Migration of Central Memory and Effector Memory T-Cells – Lymphocyte Recirculation and Homing

by Peter Delves, PhD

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    00:01 We can differentiate different types of T-cell depending on whether they have encountered antigen or not and their location.

    00:12 And we can divide them into what are called central memory and effector memory T-cells after they have encountered the antigen.

    00:21 So here we can see in a lymphoid tissue, a naïve T-cell, in other words one that has not yet encountered antigen.

    00:29 But you will also see that there is a dendritic cell entering that lymphoid tissue and that dendritic cell may well be carrying antigen that the naïve T-cell is specific for.

    00:40 At this early stage in its development, the T-cell has a number of different cell surface molecules present that can define it as being a naïve T-cell.

    00:52 So for example, it has a particular splice variant of the molecule CD45.

    00:58 And this splice variant is called CD45RA.

    01:02 So these cells are CD45RA positive (CD45RA+).

    01:07 An alternative splice variant of CD45 is called CD45RO.

    01:12 And these cells, these naïve T-cells do not express that variant.

    01:16 So they are CD45RO negative (CD45RO-).

    01:20 They also express to other important molecules, the adhesion molecule CD62L.

    01:28 And we’ve already mentioned that they express the chemokine receptor CCR7.

    01:35 Following their activation, these naïve T-cells develop into effector cells, but some of them also develop into these all important memory cells that are required for the adaptive immune response and the secondary immune response that is so characteristic of the adaptive immune response.

    01:56 These T-cells will initially be within the lymphoid tissues, and they will sit there and we refer to them as T central memory cells; central because they’re actually within the lymphoid tissues.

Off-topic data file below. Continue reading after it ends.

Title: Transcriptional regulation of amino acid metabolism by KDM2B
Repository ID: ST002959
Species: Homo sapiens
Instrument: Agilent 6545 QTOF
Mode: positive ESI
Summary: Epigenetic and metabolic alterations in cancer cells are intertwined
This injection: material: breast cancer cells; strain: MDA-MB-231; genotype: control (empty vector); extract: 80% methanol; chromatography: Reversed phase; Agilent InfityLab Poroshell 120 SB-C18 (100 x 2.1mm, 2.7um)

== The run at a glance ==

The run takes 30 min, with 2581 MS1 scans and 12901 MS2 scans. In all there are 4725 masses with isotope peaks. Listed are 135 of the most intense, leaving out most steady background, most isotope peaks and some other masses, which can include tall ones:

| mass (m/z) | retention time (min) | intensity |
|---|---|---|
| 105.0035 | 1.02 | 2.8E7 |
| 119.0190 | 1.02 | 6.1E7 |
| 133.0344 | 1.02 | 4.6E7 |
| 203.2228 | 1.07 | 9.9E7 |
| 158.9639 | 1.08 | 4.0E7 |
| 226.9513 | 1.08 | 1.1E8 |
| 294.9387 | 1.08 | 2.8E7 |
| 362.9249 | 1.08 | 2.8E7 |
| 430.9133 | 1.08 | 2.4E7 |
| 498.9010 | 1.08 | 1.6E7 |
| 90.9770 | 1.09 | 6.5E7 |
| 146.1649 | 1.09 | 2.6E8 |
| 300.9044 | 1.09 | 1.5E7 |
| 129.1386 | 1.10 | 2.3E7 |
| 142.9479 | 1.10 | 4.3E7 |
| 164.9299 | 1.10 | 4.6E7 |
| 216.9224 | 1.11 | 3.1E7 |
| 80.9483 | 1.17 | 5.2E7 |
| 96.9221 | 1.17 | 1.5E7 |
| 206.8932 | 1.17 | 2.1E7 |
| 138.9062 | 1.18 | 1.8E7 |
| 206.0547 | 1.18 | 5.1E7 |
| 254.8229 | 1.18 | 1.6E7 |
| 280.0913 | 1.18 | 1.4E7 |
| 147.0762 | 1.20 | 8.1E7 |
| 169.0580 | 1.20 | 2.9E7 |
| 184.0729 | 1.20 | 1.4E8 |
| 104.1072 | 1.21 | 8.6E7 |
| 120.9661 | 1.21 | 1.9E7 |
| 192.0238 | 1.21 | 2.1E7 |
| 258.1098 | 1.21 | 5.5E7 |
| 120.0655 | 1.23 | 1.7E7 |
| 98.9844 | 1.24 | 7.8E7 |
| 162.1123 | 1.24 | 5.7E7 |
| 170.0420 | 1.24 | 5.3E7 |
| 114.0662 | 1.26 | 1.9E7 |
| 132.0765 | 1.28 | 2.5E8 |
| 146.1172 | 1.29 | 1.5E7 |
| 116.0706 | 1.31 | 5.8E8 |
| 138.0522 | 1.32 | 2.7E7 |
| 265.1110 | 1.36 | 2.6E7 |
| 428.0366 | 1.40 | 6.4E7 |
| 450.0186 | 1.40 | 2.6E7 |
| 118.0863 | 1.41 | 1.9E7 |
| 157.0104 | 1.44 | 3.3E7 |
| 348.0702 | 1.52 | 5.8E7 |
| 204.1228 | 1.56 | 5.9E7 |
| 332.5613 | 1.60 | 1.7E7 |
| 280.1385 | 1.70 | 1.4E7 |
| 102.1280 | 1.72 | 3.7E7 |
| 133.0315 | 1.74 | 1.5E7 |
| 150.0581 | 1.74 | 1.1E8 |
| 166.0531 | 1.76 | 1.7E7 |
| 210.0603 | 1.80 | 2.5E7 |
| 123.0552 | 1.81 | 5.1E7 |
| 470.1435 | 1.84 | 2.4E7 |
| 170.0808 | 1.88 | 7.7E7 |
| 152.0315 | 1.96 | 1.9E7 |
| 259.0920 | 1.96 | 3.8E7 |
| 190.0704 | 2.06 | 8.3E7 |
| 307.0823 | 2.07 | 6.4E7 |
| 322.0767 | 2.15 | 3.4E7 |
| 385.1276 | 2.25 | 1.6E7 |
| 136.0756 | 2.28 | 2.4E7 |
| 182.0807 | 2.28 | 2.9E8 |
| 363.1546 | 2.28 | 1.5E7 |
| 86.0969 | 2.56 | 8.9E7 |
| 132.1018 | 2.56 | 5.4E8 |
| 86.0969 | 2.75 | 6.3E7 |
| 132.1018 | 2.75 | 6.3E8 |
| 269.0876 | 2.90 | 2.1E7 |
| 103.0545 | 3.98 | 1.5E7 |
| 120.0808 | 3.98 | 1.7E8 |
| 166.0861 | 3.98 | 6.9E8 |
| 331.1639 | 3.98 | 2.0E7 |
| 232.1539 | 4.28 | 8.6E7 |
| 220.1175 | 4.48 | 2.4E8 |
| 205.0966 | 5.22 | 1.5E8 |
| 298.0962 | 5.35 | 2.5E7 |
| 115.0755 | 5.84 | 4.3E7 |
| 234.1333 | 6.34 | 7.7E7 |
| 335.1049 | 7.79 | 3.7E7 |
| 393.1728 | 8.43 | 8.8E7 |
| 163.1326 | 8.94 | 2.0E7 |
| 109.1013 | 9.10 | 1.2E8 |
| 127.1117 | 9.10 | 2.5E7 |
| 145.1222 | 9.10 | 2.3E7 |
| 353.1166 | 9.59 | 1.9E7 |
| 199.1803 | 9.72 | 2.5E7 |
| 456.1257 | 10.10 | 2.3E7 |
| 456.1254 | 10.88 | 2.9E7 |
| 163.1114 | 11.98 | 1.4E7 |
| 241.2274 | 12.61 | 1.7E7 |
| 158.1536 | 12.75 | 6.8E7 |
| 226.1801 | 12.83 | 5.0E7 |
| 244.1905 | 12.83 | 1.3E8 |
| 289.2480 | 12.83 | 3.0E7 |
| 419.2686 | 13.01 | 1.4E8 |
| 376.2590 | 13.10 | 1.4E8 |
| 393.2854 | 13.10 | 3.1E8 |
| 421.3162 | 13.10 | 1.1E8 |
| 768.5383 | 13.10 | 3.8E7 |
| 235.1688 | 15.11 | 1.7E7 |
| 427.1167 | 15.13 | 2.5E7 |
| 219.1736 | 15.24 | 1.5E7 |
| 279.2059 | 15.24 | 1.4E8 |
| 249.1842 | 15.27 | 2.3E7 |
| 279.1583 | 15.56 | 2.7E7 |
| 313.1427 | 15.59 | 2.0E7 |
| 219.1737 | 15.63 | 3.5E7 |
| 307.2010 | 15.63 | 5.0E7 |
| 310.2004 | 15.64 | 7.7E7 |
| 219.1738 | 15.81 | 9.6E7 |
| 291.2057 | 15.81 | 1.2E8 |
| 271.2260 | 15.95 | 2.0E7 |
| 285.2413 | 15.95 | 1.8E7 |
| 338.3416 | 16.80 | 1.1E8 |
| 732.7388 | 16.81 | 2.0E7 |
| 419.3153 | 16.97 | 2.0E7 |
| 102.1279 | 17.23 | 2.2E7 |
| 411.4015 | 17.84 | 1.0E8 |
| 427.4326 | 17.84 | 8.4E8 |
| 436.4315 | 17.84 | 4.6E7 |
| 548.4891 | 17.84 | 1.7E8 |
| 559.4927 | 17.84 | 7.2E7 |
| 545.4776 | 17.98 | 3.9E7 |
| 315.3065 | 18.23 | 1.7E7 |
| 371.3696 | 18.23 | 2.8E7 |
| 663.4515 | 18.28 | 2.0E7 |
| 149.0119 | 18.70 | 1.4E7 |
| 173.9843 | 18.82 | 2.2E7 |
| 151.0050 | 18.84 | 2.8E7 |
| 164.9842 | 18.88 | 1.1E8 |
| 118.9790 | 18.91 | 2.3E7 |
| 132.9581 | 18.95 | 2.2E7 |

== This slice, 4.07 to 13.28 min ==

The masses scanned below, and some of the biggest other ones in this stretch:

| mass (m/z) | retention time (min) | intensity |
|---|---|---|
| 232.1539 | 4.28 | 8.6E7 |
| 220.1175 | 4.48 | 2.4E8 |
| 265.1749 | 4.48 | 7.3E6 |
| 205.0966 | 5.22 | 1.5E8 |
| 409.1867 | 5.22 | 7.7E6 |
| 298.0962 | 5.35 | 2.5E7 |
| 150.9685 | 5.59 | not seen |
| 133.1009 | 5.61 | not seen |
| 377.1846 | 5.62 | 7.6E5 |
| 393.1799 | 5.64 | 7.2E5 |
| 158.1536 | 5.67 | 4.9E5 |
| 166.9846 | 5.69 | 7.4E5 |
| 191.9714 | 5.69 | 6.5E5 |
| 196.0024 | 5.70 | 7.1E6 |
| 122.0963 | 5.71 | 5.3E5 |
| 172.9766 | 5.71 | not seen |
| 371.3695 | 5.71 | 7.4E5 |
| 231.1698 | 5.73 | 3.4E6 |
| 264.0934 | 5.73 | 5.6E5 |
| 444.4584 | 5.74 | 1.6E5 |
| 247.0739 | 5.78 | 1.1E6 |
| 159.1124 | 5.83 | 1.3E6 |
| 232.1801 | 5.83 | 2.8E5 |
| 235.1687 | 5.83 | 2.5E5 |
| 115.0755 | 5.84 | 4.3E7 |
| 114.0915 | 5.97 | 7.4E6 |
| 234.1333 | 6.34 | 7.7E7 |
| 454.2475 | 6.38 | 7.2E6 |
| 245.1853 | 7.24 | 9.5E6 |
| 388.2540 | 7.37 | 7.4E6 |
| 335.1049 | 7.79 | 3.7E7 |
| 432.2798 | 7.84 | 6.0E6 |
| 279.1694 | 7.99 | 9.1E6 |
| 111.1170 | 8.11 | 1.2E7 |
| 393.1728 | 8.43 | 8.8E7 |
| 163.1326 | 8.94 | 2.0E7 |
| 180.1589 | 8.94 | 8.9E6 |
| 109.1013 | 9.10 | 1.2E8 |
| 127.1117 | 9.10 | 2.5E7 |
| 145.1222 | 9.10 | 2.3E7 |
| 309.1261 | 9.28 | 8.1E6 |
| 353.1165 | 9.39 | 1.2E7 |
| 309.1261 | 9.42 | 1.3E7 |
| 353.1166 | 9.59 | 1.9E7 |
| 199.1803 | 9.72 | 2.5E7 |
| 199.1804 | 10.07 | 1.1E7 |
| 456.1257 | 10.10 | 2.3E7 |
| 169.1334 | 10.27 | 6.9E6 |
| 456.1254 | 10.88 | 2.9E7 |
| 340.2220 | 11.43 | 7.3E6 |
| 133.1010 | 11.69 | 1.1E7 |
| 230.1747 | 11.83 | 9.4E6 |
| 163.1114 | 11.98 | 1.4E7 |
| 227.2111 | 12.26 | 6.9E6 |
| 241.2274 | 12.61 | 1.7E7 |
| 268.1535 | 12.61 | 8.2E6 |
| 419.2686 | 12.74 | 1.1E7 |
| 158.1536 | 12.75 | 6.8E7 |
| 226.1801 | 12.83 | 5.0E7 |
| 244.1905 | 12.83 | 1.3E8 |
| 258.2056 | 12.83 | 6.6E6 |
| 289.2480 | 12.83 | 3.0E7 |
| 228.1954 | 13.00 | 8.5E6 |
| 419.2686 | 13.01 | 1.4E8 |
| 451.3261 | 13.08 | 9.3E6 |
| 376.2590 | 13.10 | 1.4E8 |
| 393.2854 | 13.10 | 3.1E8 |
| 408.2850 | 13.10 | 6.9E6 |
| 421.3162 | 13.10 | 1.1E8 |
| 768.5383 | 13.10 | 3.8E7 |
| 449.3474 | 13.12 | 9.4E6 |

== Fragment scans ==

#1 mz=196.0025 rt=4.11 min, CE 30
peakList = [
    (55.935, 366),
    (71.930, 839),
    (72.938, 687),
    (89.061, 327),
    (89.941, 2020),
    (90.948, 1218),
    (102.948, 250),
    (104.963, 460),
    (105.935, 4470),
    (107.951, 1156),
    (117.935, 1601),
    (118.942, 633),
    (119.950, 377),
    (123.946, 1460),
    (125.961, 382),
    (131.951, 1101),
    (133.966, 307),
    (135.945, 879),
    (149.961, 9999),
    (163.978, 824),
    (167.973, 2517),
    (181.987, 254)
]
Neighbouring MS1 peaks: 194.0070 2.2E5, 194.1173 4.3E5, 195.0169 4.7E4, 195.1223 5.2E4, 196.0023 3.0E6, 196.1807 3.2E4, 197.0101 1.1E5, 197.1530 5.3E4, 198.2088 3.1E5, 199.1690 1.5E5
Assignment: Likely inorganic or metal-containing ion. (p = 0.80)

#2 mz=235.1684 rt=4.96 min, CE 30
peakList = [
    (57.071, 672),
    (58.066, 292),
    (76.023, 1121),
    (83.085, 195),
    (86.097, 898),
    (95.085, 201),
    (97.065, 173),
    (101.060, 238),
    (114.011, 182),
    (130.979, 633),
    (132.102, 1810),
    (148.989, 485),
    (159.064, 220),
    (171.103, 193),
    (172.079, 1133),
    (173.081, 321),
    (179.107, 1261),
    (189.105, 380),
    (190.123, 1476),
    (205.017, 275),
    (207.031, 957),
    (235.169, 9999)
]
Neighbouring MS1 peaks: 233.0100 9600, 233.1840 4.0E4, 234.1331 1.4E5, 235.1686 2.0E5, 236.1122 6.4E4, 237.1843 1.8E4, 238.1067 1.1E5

02:12 They now express the CD45RO splice variant of CD45.

    02:19 So they are CD45RA-, CD45RO+.

    02:25 They continue to express CD62L and CCR7.

    02:33 However they don’t have to stay in the lymph nodes, they can move to peripheral tissues.

    02:39 And when they do this, they can reside in those peripheral tissues as T effector memory cells.

    02:47 So if an infection occurs again with the same pathogen, there’s some memory T-cells that are already in the locations that that infection may occur in.

    02:57 You don’t have to wait for them to come from the lymph nodes.

    03:00 There’ll be some there as T central memory cells, but there’ll also be some that are actually going to be already there in the location that you need them.

    03:07 So they’re ready to go and can be immediately responsive to the antigen.

    03:13 And these cells are characteristically CD45RA-, CD45RO+, and they lack expression of CD62L and CCR7, because they don’t need those molecules anymore because they’re already in the peripheral tissues.

    03:31 And then following activation by re-encounter with the same pathogen leading to a secondary immune response, they’ll develop into T effector cells that are CD45RA+ now, lose expression of CD45RO and maintain the absence of CD62L and CCR7.

    About the Lecture

    The lecture Migration of Central Memory and Effector Memory T-Cells – Lymphocyte Recirculation and Homing by Peter Delves, PhD is from the course Adaptive Immune System.

    Author of lecture Migration of Central Memory and Effector Memory T-Cells – Lymphocyte Recirculation and Homing

     Peter Delves, PhD

    Peter Delves, PhD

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